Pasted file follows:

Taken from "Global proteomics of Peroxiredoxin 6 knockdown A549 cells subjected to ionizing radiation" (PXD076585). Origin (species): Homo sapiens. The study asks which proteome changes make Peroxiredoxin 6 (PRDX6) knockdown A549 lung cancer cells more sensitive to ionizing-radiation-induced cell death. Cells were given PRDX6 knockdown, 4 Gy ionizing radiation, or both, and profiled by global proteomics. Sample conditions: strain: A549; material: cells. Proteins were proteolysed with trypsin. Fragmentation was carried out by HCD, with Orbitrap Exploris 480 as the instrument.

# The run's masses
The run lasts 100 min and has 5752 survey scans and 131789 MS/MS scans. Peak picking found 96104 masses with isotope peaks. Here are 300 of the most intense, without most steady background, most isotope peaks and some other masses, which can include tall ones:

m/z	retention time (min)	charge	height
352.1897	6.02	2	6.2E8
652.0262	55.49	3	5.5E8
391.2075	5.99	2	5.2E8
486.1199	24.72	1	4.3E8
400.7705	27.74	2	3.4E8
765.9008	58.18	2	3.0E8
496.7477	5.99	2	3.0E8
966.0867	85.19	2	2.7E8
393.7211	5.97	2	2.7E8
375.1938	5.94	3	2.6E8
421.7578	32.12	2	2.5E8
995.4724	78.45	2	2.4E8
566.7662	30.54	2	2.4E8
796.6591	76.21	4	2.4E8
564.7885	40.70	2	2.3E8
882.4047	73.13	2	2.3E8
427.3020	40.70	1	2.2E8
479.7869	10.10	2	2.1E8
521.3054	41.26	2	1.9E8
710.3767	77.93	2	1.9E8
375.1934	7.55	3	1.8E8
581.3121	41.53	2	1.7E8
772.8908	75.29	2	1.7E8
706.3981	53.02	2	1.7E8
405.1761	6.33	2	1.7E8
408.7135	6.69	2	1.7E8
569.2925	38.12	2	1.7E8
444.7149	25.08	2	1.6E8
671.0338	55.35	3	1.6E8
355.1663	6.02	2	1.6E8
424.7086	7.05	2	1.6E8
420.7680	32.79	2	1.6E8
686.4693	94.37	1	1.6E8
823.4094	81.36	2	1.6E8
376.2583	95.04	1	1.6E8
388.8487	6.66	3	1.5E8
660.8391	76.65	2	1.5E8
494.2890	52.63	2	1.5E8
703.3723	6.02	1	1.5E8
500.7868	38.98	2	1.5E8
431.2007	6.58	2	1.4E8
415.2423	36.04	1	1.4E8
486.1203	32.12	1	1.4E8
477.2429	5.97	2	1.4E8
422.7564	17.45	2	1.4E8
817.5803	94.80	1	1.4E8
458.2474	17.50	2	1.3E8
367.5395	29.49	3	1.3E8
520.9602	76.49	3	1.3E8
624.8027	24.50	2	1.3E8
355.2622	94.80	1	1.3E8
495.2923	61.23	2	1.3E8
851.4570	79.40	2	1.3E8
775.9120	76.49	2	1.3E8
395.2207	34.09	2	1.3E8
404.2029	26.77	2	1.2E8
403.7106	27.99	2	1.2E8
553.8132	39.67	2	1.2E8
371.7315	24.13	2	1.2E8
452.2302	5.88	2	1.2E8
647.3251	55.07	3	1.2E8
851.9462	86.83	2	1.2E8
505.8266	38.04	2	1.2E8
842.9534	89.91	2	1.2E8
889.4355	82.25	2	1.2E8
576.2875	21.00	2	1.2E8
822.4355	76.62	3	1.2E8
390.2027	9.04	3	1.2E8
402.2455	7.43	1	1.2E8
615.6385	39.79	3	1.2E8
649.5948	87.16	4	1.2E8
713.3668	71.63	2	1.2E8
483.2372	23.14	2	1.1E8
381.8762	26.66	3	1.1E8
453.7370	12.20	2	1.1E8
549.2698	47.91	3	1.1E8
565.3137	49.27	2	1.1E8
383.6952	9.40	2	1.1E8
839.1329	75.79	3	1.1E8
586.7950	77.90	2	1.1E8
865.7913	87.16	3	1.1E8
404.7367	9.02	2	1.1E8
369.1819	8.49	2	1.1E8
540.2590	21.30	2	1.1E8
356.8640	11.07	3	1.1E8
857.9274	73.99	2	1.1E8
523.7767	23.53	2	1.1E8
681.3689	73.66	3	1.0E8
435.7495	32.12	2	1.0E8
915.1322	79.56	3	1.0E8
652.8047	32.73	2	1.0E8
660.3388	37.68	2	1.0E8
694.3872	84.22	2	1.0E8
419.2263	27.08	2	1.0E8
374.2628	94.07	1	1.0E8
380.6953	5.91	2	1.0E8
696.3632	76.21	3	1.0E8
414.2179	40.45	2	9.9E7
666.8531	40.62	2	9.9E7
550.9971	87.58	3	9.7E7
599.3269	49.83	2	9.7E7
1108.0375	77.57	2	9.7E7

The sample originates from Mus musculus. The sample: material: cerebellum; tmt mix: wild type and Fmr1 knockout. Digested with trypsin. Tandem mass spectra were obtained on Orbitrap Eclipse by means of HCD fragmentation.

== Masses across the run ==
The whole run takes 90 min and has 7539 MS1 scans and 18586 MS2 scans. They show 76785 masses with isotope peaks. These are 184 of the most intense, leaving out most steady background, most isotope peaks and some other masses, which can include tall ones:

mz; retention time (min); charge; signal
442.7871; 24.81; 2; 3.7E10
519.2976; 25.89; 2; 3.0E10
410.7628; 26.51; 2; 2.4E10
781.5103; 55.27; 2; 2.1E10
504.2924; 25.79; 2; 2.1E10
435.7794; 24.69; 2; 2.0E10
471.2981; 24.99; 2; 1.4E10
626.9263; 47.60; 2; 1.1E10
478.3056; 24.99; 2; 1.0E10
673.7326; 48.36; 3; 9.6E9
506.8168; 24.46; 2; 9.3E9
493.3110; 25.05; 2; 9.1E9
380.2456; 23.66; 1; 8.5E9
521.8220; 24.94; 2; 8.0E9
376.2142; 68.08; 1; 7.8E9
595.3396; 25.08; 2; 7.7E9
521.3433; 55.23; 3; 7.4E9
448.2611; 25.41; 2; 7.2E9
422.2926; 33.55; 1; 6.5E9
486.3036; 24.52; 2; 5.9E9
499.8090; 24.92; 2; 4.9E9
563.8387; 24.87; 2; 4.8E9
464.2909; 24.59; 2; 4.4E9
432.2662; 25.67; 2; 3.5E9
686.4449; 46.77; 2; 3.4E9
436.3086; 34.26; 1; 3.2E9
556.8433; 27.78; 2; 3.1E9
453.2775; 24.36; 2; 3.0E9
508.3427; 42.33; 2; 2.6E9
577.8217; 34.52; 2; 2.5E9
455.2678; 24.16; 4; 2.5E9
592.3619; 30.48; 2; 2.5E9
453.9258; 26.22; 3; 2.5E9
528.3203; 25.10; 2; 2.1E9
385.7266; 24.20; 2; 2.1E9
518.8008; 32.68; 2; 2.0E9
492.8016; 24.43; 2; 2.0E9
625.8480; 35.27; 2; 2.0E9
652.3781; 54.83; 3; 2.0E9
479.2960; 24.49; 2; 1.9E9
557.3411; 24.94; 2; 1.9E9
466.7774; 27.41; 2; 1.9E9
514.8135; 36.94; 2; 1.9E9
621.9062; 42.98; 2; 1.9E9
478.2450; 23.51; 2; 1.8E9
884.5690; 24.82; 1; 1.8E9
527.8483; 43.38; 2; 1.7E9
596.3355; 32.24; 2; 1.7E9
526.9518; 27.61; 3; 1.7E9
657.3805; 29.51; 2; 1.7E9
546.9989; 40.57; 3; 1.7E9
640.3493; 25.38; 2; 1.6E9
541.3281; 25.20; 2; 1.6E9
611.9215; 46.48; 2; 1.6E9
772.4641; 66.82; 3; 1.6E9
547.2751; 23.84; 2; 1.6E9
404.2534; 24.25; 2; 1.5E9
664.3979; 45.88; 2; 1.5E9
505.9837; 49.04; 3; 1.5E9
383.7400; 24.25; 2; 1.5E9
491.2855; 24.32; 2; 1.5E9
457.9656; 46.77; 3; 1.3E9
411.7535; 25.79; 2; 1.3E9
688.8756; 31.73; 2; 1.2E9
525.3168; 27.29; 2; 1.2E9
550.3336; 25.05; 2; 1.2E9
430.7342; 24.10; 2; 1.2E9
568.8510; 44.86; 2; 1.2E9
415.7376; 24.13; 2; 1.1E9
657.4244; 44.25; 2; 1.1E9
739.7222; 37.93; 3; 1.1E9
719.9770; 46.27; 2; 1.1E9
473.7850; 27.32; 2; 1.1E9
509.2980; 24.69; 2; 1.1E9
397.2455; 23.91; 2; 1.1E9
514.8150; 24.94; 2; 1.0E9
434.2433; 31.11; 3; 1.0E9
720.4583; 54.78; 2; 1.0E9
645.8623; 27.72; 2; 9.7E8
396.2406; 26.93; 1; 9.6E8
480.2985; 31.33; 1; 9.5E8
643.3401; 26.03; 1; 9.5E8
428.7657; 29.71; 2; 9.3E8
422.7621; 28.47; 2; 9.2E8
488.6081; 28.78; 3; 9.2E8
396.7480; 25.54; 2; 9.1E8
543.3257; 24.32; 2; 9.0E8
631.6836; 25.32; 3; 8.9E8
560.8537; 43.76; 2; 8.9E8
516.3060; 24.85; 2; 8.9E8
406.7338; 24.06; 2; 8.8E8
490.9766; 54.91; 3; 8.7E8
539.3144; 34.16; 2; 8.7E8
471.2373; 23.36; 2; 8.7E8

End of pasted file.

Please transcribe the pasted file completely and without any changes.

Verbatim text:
Taken from "Global proteomics of Peroxiredoxin 6 knockdown A549 cells subjected to ionizing radiation" (PXD076585). Origin (species): Homo sapiens. The study asks which proteome changes make Peroxiredoxin 6 (PRDX6) knockdown A549 lung cancer cells more sensitive to ionizing-radiation-induced cell death. Cells were given PRDX6 knockdown, 4 Gy ionizing radiation, or both, and profiled by global proteomics. Sample conditions: strain: A549; material: cells. Proteins were proteolysed with trypsin. Fragmentation was carried out by HCD, with Orbitrap Exploris 480 as the instrument.

# The run's masses
The run lasts 100 min and has 5752 survey scans and 131789 MS/MS scans. Peak picking found 96104 masses with isotope peaks. Here are 300 of the most intense, without most steady background, most isotope peaks and some other masses, which can include tall ones:

m/z	retention time (min)	charge	height
352.1897	6.02	2	6.2E8
652.0262	55.49	3	5.5E8
391.2075	5.99	2	5.2E8
486.1199	24.72	1	4.3E8
400.7705	27.74	2	3.4E8
765.9008	58.18	2	3.0E8
496.7477	5.99	2	3.0E8
966.0867	85.19	2	2.7E8
393.7211	5.97	2	2.7E8
375.1938	5.94	3	2.6E8
421.7578	32.12	2	2.5E8
995.4724	78.45	2	2.4E8
566.7662	30.54	2	2.4E8
796.6591	76.21	4	2.4E8
564.7885	40.70	2	2.3E8
882.4047	73.13	2	2.3E8
427.3020	40.70	1	2.2E8
479.7869	10.10	2	2.1E8
521.3054	41.26	2	1.9E8
710.3767	77.93	2	1.9E8
375.1934	7.55	3	1.8E8
581.3121	41.53	2	1.7E8
772.8908	75.29	2	1.7E8
706.3981	53.02	2	1.7E8
405.1761	6.33	2	1.7E8
408.7135	6.69	2	1.7E8
569.2925	38.12	2	1.7E8
444.7149	25.08	2	1.6E8
671.0338	55.35	3	1.6E8
355.1663	6.02	2	1.6E8
424.7086	7.05	2	1.6E8
420.7680	32.79	2	1.6E8
686.4693	94.37	1	1.6E8
823.4094	81.36	2	1.6E8
376.2583	95.04	1	1.6E8
388.8487	6.66	3	1.5E8
660.8391	76.65	2	1.5E8
494.2890	52.63	2	1.5E8
703.3723	6.02	1	1.5E8
500.7868	38.98	2	1.5E8
431.2007	6.58	2	1.4E8
415.2423	36.04	1	1.4E8
486.1203	32.12	1	1.4E8
477.2429	5.97	2	1.4E8
422.7564	17.45	2	1.4E8
817.5803	94.80	1	1.4E8
458.2474	17.50	2	1.3E8
367.5395	29.49	3	1.3E8
520.9602	76.49	3	1.3E8
624.8027	24.50	2	1.3E8
355.2622	94.80	1	1.3E8
495.2923	61.23	2	1.3E8
851.4570	79.40	2	1.3E8
775.9120	76.49	2	1.3E8
395.2207	34.09	2	1.3E8
404.2029	26.77	2	1.2E8
403.7106	27.99	2	1.2E8
553.8132	39.67	2	1.2E8
371.7315	24.13	2	1.2E8
452.2302	5.88	2	1.2E8
647.3251	55.07	3	1.2E8
851.9462	86.83	2	1.2E8
505.8266	38.04	2	1.2E8
842.9534	89.91	2	1.2E8
889.4355	82.25	2	1.2E8
576.2875	21.00	2	1.2E8
822.4355	76.62	3	1.2E8
390.2027	9.04	3	1.2E8
402.2455	7.43	1	1.2E8
615.6385	39.79	3	1.2E8
649.5948	87.16	4	1.2E8
713.3668	71.63	2	1.2E8
483.2372	23.14	2	1.1E8
381.8762	26.66	3	1.1E8
453.7370	12.20	2	1.1E8
549.2698	47.91	3	1.1E8
565.3137	49.27	2	1.1E8
383.6952	9.40	2	1.1E8
839.1329	75.79	3	1.1E8
586.7950	77.90	2	1.1E8
865.7913	87.16	3	1.1E8
404.7367	9.02	2	1.1E8
369.1819	8.49	2	1.1E8
540.2590	21.30	2	1.1E8
356.8640	11.07	3	1.1E8
857.9274	73.99	2	1.1E8
523.7767	23.53	2	1.1E8
681.3689	73.66	3	1.0E8
435.7495	32.12	2	1.0E8
915.1322	79.56	3	1.0E8
652.8047	32.73	2	1.0E8
660.3388	37.68	2	1.0E8
694.3872	84.22	2	1.0E8
419.2263	27.08	2	1.0E8
374.2628	94.07	1	1.0E8
380.6953	5.91	2	1.0E8
696.3632	76.21	3	1.0E8
414.2179	40.45	2	9.9E7
666.8531	40.62	2	9.9E7
550.9971	87.58	3	9.7E7
599.3269	49.83	2	9.7E7
1108.0375	77.57	2	9.7E7

The sample originates from Mus musculus. The sample: material: cerebellum; tmt mix: wild type and Fmr1 knockout. Digested with trypsin. Tandem mass spectra were obtained on Orbitrap Eclipse by means of HCD fragmentation.

== Masses across the run ==
The whole run takes 90 min and has 7539 MS1 scans and 18586 MS2 scans. They show 76785 masses with isotope peaks. These are 184 of the most intense, leaving out most steady background, most isotope peaks and some other masses, which can include tall ones:

mz; retention time (min); charge; signal
442.7871; 24.81; 2; 3.7E10
519.2976; 25.89; 2; 3.0E10
410.7628; 26.51; 2; 2.4E10
781.5103; 55.27; 2; 2.1E10
504.2924; 25.79; 2; 2.1E10
435.7794; 24.69; 2; 2.0E10
471.2981; 24.99; 2; 1.4E10
626.9263; 47.60; 2; 1.1E10
478.3056; 24.99; 2; 1.0E10
673.7326; 48.36; 3; 9.6E9
506.8168; 24.46; 2; 9.3E9
493.3110; 25.05; 2; 9.1E9
380.2456; 23.66; 1; 8.5E9
521.8220; 24.94; 2; 8.0E9
376.2142; 68.08; 1; 7.8E9
595.3396; 25.08; 2; 7.7E9
521.3433; 55.23; 3; 7.4E9
448.2611; 25.41; 2; 7.2E9
422.2926; 33.55; 1; 6.5E9
486.3036; 24.52; 2; 5.9E9
499.8090; 24.92; 2; 4.9E9
563.8387; 24.87; 2; 4.8E9
464.2909; 24.59; 2; 4.4E9
432.2662; 25.67; 2; 3.5E9
686.4449; 46.77; 2; 3.4E9
436.3086; 34.26; 1; 3.2E9
556.8433; 27.78; 2; 3.1E9
453.2775; 24.36; 2; 3.0E9
508.3427; 42.33; 2; 2.6E9
577.8217; 34.52; 2; 2.5E9
455.2678; 24.16; 4; 2.5E9
592.3619; 30.48; 2; 2.5E9
453.9258; 26.22; 3; 2.5E9
528.3203; 25.10; 2; 2.1E9
385.7266; 24.20; 2; 2.1E9
518.8008; 32.68; 2; 2.0E9
492.8016; 24.43; 2; 2.0E9
625.8480; 35.27; 2; 2.0E9
652.3781; 54.83; 3; 2.0E9
479.2960; 24.49; 2; 1.9E9
557.3411; 24.94; 2; 1.9E9
466.7774; 27.41; 2; 1.9E9
514.8135; 36.94; 2; 1.9E9
621.9062; 42.98; 2; 1.9E9
478.2450; 23.51; 2; 1.8E9
884.5690; 24.82; 1; 1.8E9
527.8483; 43.38; 2; 1.7E9
596.3355; 32.24; 2; 1.7E9
526.9518; 27.61; 3; 1.7E9
657.3805; 29.51; 2; 1.7E9
546.9989; 40.57; 3; 1.7E9
640.3493; 25.38; 2; 1.6E9
541.3281; 25.20; 2; 1.6E9
611.9215; 46.48; 2; 1.6E9
772.4641; 66.82; 3; 1.6E9
547.2751; 23.84; 2; 1.6E9
404.2534; 24.25; 2; 1.5E9
664.3979; 45.88; 2; 1.5E9
505.9837; 49.04; 3; 1.5E9
383.7400; 24.25; 2; 1.5E9
491.2855; 24.32; 2; 1.5E9
457.9656; 46.77; 3; 1.3E9
411.7535; 25.79; 2; 1.3E9
688.8756; 31.73; 2; 1.2E9
525.3168; 27.29; 2; 1.2E9
550.3336; 25.05; 2; 1.2E9
430.7342; 24.10; 2; 1.2E9
568.8510; 44.86; 2; 1.2E9
415.7376; 24.13; 2; 1.1E9
657.4244; 44.25; 2; 1.1E9
739.7222; 37.93; 3; 1.1E9
719.9770; 46.27; 2; 1.1E9
473.7850; 27.32; 2; 1.1E9
509.2980; 24.69; 2; 1.1E9
397.2455; 23.91; 2; 1.1E9
514.8150; 24.94; 2; 1.0E9
434.2433; 31.11; 3; 1.0E9
720.4583; 54.78; 2; 1.0E9
645.8623; 27.72; 2; 9.7E8
396.2406; 26.93; 1; 9.6E8
480.2985; 31.33; 1; 9.5E8
643.3401; 26.03; 1; 9.5E8
428.7657; 29.71; 2; 9.3E8
422.7621; 28.47; 2; 9.2E8
488.6081; 28.78; 3; 9.2E8
396.7480; 25.54; 2; 9.1E8
543.3257; 24.32; 2; 9.0E8
631.6836; 25.32; 3; 8.9E8
560.8537; 43.76; 2; 8.9E8
516.3060; 24.85; 2; 8.9E8
406.7338; 24.06; 2; 8.8E8
490.9766; 54.91; 3; 8.7E8
539.3144; 34.16; 2; 8.7E8
471.2373; 23.36; 2; 8.7E8